I am always happy to share my confusion, and every once in awhile someone takes my ramblings and puts them on the old interweb. But seriously, as a former journalist, call me any time, I'm happy to help with your story.
Select Media Appearances
This instrument [television] can teach, it can illuminate; yes, and it can even inspire. But it can do so only to the extent that humans are determined to use it to those ends. Otherwise it is merely wires and lights in a box.
There is a great and perhaps decisive battle to be fought against ignorance, intolerance, and indifference.
This weapon of television could be useful.
Edward R. Murrow, RTNDA Convention Speech (1958)
I have written a few things, stood in front of a camera once or twice, and snuck into a recording studio late at night to talk into the "can." Some of it worked, some of it didn't, I'm sharing it all here just the same.
Fun fact: when I went "live" on television for the first time ever it was to more than 100 million people around the globe on CNN, Star India, and the BBC. This was for coverage of 2009's tragic American Civic Association shooting in Binghamton, NY.
I went to the woods because I wished to live deliberately, to front only the essential facts of life,
and see if I could not learn what it had to teach, and not, when I came to die, discover that I had not lived.
Henry David Thoreau, Walden (August 9, 1854)
Forthcoming Authored Works
These aren't books-as-business-cards, but two sincere attempts at burnishing my polygraph credentials and publishing thoughtful work:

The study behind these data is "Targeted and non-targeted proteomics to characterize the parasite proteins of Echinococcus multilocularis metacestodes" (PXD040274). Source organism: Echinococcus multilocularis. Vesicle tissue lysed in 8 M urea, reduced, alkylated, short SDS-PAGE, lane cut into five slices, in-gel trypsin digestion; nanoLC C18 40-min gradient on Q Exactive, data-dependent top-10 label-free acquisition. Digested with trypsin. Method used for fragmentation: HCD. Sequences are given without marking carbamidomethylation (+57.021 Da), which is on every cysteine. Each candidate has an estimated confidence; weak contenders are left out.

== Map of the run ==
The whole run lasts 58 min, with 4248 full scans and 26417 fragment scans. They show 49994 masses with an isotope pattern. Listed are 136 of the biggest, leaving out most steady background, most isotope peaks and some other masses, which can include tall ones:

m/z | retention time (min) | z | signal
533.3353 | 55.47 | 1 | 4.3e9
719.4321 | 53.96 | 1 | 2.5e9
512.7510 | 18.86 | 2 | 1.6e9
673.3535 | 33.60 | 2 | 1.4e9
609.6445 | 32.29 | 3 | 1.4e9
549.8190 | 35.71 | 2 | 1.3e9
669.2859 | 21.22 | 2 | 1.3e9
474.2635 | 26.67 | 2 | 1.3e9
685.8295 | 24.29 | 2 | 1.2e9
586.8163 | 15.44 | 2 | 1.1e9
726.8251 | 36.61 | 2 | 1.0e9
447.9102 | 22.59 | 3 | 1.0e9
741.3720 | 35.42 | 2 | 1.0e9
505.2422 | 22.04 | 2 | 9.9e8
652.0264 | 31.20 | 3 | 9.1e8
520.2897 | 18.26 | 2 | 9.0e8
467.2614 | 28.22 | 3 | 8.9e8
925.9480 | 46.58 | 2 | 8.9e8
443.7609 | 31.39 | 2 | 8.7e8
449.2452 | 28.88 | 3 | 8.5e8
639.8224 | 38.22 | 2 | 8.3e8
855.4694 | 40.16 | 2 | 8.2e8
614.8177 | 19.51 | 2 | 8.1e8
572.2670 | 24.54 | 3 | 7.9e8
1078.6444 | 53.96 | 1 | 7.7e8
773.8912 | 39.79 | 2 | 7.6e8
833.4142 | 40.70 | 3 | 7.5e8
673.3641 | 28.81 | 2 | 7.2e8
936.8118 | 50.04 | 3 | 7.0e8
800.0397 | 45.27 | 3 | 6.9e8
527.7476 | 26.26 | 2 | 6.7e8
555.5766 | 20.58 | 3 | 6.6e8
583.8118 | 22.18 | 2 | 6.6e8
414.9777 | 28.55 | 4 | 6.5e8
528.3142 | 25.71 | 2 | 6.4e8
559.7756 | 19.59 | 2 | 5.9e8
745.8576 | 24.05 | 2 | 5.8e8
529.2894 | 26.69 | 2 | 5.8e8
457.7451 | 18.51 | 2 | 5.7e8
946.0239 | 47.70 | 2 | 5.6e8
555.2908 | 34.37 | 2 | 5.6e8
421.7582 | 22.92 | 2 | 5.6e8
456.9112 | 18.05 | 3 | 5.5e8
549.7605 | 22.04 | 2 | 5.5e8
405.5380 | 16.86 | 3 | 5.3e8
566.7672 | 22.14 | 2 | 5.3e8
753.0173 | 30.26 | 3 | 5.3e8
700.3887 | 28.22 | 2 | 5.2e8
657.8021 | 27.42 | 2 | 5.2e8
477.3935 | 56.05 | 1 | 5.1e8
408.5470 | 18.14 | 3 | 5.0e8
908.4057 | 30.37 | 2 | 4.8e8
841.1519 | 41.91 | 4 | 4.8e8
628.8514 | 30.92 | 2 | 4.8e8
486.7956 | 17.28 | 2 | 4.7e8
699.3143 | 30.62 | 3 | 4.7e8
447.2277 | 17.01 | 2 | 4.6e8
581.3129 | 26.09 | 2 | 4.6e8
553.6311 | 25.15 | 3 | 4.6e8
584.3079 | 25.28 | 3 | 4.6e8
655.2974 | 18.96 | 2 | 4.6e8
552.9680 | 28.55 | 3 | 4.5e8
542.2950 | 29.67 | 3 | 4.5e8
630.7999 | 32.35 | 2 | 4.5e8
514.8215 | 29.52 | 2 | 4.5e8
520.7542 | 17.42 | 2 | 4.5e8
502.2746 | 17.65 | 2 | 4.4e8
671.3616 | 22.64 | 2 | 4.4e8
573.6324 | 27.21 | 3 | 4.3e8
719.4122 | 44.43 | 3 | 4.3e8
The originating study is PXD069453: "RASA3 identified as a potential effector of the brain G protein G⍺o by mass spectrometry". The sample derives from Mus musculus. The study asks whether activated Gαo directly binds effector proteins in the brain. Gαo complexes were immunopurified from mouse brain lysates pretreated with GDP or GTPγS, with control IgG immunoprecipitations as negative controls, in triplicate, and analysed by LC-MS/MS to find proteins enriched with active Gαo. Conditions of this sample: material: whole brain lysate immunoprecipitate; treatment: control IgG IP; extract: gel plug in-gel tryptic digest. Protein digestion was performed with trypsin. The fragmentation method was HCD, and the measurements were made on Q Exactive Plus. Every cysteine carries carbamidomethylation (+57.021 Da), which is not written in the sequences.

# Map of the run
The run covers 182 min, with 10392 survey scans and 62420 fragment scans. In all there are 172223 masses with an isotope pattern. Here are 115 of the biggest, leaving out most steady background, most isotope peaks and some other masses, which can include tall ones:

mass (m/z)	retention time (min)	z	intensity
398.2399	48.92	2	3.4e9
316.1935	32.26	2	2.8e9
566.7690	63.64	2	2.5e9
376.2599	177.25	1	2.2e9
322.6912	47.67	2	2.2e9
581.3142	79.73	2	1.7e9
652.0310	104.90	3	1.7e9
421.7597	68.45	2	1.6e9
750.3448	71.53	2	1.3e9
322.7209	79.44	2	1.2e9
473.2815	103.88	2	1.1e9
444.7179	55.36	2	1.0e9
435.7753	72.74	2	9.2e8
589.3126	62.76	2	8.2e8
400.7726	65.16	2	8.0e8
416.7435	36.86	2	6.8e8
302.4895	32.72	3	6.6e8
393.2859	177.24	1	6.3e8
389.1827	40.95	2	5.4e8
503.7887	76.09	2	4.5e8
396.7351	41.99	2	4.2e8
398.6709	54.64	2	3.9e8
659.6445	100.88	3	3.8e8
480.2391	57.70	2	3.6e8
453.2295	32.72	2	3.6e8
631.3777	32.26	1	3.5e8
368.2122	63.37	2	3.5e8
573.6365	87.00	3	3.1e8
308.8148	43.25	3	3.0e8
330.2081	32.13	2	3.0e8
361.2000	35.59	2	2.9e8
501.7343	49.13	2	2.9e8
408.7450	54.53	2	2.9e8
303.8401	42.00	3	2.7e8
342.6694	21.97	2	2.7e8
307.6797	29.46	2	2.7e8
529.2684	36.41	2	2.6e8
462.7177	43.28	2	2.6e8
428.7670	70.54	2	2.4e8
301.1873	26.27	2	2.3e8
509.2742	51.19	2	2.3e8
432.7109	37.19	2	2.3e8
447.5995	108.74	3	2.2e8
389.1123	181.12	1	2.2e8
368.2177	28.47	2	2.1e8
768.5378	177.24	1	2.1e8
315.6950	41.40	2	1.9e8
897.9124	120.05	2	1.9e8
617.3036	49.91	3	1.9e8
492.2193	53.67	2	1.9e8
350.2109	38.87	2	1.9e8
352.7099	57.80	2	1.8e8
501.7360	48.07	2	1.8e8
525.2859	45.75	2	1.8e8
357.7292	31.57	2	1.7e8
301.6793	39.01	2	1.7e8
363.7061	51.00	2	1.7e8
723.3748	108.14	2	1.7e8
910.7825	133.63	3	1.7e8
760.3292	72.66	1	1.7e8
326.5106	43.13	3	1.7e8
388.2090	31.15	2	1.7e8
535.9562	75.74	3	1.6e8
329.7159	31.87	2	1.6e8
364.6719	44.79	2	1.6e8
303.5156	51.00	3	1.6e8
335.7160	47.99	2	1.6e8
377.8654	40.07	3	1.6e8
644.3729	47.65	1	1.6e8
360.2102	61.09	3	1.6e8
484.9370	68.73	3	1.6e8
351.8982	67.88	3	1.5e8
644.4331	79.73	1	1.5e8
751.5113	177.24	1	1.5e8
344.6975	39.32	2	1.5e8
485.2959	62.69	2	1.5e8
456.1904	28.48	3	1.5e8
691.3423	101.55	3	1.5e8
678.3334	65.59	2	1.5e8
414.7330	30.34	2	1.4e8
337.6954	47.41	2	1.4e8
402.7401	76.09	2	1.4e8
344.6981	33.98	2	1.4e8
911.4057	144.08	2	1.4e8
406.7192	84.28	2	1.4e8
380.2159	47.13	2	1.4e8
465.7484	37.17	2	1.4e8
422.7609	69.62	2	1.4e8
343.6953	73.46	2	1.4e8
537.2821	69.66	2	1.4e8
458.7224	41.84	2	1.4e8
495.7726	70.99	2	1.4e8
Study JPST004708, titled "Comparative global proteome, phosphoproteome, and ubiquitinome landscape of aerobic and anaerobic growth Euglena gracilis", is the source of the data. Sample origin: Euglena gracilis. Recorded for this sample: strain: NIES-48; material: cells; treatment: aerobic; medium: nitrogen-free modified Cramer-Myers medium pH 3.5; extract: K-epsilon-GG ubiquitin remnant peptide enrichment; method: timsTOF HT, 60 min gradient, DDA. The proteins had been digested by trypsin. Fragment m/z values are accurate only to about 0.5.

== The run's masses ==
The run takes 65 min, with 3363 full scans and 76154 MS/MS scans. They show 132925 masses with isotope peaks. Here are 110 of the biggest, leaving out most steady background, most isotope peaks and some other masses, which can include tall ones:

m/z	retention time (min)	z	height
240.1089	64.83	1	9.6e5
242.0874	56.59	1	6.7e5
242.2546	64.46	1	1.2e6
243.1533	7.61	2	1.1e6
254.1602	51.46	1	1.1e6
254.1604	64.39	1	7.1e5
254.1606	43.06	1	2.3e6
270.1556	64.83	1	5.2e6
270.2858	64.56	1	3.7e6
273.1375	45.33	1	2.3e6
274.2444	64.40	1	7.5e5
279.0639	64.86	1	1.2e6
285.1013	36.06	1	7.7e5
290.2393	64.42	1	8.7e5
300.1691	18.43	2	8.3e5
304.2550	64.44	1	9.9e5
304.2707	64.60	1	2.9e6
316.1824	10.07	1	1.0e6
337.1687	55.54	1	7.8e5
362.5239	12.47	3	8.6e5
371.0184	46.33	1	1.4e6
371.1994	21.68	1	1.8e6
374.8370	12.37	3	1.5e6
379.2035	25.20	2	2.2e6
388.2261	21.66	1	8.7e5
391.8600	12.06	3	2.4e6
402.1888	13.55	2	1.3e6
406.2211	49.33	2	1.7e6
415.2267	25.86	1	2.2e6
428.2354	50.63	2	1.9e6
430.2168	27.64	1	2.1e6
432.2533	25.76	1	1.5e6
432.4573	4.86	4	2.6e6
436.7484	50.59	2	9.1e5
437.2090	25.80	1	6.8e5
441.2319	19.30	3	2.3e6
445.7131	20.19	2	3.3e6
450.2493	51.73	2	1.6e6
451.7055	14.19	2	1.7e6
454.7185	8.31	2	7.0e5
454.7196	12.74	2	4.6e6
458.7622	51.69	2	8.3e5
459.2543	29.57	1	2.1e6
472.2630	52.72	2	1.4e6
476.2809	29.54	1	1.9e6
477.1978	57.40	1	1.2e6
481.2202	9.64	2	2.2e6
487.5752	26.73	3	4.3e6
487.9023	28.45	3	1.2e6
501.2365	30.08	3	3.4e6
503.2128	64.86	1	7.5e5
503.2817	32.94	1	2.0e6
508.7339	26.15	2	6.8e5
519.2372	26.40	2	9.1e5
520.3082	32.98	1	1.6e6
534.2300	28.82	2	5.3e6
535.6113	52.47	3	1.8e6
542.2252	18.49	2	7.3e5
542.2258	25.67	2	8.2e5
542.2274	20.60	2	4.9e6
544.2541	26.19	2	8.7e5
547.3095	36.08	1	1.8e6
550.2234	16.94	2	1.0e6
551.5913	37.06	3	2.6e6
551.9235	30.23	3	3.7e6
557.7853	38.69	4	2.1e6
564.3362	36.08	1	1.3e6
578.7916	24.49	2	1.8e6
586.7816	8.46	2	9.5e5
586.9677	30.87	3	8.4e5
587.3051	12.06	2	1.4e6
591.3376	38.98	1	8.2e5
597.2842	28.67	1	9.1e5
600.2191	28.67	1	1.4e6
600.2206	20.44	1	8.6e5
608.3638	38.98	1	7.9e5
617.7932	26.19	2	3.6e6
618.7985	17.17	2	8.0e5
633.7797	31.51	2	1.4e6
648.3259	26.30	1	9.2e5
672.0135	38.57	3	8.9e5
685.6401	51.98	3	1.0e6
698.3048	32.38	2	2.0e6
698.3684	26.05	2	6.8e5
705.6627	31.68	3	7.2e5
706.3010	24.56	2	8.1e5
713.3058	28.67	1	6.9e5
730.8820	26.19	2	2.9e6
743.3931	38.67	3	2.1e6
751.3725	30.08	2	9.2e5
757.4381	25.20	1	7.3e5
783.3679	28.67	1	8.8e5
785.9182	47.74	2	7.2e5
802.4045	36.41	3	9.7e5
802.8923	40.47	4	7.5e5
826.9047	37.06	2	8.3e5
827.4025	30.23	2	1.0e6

• One, a novel The Veritas Project, part of a trilogy of Pierce Edwards stories
• The other, a work of nonfiction, Intriguing Ruins, about the art and science of failure
Both are manuscripts-in-progress and will be published in 2021.
Story, as it turns out, was crucial to our evolution — more so than opposable thumbs.
Lisa Cron, Wired for Story (2012)
OPPOSABLE THUMBS LET US HANG ON; STORY TOLD US WHAT TO HANG ON TO.
Some of the best stories I ever told were for Karma Impact (then the Karma Network). I conceived and developed three shows, which I also hosted: streaming television show "1Number," and premium podcasts "After Exit" and "Versus."
I developed and/or executive produced a half-dozen other shows for the network ranging from business-focused variety comedy "Hey Gordon!" to docuseries "Inflection Point." I also hosted several short-form impact investment trend reports for the network that can be found by clicking on the button below.
Reactions to my popular Forbes article:
"CMO: The Most Dangerous Title Around"